I have to admit this was one of my favourite places we visited. I’m not sure if it’s because of the colourfulness of it, or the liveliness of all the greens and the people, but something about the fort feels so rich and beautiful. I don’t think I’ve ever visited a fort in this country I liked as much as this one, nor shot a panoramic shot that I favoured so much. The detailing on the Altar of The Shrine I thought was very Filipino. According to legend, the Virgin Mary has appeared here on several occasions already, such as when she saved the people of Zamboanga from a tsunami after a violent earthquake in the 1890’s.
Because of the very religious nature of Fort Pilar, the locals continue to come here to leave their prayers and ask for blessings.
Walking across Fort Pilar, we arrived in a small enclosure by the Paseo del Mar where by the looks of it seems to be the area where all the pigeons flock. There are vendors outside who sell popcorn to attract and feed the pigeons. A bunch of people from my tour group tried to get a photo of the pigeons flying all round them, first by luring them in with food, and then startling them so they all take flight together all of a sudden. It was such a sight to see, if only it did not involve dodging bird droppings so much. I can’t multitask photography and bird-dropping dodging apparently.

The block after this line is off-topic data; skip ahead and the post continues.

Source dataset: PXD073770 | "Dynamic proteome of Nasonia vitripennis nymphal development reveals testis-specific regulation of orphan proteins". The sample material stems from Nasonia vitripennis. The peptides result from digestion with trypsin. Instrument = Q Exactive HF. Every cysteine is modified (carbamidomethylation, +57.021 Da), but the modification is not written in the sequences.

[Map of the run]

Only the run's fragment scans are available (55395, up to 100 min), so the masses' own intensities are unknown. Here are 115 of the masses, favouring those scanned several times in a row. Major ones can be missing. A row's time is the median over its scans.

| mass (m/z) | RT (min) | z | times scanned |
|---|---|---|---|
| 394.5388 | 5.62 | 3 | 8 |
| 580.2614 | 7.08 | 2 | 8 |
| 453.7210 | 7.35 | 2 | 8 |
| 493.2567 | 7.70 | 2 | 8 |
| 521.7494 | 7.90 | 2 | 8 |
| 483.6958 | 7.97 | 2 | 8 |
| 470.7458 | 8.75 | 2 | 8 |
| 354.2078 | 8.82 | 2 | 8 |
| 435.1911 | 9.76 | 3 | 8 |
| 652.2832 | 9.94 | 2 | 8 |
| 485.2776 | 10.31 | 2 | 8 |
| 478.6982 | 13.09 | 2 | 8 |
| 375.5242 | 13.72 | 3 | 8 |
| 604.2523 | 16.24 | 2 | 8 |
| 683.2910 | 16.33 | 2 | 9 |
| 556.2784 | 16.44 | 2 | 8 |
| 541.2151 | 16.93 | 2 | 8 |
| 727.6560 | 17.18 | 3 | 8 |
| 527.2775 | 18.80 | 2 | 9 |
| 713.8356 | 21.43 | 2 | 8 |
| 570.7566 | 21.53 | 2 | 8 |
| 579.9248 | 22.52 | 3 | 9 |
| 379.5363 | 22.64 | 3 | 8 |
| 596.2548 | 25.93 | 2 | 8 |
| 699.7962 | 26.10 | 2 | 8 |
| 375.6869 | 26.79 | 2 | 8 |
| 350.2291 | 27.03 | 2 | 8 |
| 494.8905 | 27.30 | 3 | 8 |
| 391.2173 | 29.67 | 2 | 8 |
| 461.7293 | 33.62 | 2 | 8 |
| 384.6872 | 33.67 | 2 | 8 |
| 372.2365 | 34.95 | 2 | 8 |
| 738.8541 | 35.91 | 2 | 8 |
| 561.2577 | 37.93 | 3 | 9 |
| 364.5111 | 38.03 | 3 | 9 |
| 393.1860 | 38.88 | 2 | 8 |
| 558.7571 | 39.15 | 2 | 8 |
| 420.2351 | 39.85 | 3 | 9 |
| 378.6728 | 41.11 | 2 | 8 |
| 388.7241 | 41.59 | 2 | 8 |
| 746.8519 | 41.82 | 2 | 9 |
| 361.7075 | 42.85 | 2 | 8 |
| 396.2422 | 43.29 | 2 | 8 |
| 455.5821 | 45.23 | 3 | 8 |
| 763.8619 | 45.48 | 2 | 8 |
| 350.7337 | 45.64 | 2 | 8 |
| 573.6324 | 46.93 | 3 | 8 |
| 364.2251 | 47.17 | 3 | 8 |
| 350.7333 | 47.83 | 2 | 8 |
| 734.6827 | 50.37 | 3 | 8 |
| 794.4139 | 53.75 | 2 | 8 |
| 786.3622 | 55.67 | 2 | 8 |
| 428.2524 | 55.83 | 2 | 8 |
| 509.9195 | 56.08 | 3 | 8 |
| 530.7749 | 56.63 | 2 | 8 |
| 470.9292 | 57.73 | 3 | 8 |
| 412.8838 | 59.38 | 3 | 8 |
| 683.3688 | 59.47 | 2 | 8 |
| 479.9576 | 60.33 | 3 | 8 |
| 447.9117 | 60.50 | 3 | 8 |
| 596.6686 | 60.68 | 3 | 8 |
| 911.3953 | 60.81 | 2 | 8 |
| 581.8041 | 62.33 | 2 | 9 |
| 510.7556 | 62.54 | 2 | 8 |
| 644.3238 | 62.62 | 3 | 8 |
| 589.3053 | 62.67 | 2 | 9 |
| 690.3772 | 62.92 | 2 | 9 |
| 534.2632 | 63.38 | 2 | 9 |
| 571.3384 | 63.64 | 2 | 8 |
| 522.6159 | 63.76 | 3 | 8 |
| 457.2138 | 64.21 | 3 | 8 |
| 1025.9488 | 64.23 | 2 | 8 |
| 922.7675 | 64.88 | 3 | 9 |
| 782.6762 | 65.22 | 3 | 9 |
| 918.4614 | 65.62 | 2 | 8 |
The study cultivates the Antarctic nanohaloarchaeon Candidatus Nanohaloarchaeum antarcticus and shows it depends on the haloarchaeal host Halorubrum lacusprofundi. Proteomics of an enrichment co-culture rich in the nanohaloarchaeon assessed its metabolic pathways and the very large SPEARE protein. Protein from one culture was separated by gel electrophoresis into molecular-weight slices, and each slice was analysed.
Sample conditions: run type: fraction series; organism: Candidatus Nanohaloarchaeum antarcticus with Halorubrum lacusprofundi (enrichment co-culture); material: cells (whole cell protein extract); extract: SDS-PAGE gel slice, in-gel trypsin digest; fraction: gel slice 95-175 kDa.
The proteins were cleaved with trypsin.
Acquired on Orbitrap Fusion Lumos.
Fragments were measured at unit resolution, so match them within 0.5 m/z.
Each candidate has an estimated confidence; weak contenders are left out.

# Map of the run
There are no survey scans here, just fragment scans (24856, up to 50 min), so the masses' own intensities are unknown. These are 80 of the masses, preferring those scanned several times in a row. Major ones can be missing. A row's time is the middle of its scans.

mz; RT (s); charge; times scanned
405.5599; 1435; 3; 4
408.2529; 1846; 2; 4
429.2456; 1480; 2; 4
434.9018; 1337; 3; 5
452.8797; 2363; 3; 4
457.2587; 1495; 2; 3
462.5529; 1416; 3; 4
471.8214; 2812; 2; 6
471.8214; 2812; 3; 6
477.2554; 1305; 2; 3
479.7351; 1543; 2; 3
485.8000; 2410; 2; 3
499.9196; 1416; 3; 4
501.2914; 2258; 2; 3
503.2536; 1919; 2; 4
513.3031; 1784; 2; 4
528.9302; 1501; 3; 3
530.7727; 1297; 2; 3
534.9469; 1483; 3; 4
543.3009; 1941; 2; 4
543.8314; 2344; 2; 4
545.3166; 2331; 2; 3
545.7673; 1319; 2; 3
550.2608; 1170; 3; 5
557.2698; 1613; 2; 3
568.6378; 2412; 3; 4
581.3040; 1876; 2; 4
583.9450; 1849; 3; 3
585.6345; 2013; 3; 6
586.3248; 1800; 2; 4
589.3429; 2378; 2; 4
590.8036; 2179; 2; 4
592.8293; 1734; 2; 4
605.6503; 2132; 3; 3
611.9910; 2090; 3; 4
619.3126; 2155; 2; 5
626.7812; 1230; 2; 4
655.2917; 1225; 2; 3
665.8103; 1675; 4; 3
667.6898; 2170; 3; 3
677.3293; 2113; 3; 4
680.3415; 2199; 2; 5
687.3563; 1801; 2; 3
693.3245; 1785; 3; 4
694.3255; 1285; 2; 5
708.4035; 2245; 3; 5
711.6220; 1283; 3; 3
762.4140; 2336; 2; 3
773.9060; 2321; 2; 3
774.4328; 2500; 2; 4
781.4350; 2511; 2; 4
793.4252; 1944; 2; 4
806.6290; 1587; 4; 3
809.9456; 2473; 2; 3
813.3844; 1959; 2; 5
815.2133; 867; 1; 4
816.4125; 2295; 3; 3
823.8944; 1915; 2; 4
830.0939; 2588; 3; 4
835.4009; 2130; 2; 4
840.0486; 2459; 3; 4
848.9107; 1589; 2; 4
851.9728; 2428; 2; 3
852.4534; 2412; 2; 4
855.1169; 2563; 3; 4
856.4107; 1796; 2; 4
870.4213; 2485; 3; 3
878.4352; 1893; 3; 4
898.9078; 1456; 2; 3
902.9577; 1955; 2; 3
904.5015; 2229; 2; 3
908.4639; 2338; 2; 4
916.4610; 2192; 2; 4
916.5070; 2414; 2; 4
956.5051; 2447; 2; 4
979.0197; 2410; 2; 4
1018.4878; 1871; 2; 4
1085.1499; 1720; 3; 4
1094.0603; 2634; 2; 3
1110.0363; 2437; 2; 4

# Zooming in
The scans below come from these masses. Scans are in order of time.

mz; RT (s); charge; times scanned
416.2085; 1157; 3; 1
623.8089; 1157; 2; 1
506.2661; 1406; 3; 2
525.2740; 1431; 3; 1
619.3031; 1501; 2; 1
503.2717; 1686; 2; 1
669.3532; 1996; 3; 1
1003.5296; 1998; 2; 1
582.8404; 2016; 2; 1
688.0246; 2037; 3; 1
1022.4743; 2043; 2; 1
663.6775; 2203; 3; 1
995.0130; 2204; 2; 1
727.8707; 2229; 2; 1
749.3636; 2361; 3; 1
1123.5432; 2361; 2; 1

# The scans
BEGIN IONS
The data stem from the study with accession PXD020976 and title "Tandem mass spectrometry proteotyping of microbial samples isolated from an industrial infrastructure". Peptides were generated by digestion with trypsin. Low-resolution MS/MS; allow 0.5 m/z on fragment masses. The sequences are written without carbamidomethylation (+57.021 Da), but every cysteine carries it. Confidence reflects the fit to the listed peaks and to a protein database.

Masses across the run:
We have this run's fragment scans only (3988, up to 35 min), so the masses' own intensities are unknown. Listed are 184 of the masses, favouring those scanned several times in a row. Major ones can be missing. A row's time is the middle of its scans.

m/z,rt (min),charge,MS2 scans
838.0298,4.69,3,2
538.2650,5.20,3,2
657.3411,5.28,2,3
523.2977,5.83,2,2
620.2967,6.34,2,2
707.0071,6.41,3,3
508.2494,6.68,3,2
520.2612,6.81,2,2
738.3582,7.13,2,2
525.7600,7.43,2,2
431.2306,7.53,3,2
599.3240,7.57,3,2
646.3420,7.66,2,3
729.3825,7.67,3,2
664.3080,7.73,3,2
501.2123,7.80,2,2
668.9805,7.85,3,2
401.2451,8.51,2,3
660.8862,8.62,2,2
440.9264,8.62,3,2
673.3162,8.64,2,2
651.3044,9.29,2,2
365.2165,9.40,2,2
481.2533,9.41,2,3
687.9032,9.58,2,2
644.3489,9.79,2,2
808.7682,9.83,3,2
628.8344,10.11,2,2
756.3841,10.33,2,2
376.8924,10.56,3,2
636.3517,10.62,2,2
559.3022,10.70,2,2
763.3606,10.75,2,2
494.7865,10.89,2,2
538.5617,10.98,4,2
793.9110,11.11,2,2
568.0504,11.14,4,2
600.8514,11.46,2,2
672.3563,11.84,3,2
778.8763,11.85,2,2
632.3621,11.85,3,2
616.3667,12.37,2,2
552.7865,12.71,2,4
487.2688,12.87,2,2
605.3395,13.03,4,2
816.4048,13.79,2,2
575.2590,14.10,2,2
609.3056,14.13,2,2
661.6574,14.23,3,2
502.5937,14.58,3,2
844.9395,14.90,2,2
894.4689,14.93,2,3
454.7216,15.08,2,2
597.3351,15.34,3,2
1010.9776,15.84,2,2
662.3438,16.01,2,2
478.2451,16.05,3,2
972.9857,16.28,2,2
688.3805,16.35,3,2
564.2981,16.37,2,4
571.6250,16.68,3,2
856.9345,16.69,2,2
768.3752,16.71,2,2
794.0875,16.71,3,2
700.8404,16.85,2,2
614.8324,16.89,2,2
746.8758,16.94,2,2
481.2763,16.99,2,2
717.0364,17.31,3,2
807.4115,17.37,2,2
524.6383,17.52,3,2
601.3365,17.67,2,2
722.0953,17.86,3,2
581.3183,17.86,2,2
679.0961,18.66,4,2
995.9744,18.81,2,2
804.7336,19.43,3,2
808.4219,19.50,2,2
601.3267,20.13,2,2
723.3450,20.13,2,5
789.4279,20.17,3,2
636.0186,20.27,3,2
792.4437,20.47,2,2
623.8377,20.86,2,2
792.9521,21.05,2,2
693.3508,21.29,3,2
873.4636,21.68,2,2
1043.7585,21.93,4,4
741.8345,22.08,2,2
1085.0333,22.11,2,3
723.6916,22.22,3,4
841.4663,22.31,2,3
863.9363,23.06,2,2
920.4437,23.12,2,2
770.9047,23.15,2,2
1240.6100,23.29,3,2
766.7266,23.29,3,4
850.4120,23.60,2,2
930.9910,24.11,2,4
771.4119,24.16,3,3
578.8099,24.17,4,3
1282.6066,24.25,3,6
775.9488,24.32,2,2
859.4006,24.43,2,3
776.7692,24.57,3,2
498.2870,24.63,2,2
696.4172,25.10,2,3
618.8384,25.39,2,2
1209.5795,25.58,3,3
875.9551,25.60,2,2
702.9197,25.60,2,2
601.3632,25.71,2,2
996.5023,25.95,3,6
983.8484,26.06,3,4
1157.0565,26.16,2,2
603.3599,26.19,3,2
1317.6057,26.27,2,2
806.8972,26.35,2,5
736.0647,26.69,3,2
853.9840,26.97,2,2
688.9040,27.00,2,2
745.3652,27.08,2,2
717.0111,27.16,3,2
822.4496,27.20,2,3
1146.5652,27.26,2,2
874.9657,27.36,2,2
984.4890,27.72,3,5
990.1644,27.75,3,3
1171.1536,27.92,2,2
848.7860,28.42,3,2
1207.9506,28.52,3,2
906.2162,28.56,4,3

It was rather unfortunate that we were unable to visit the nearby National Museum. It was closed and under construction. However, since this area does remind me a lot of Intramuros back in Manila, I can already imagine what it might be like inside. I hear there are old cannons and artifacts from the war.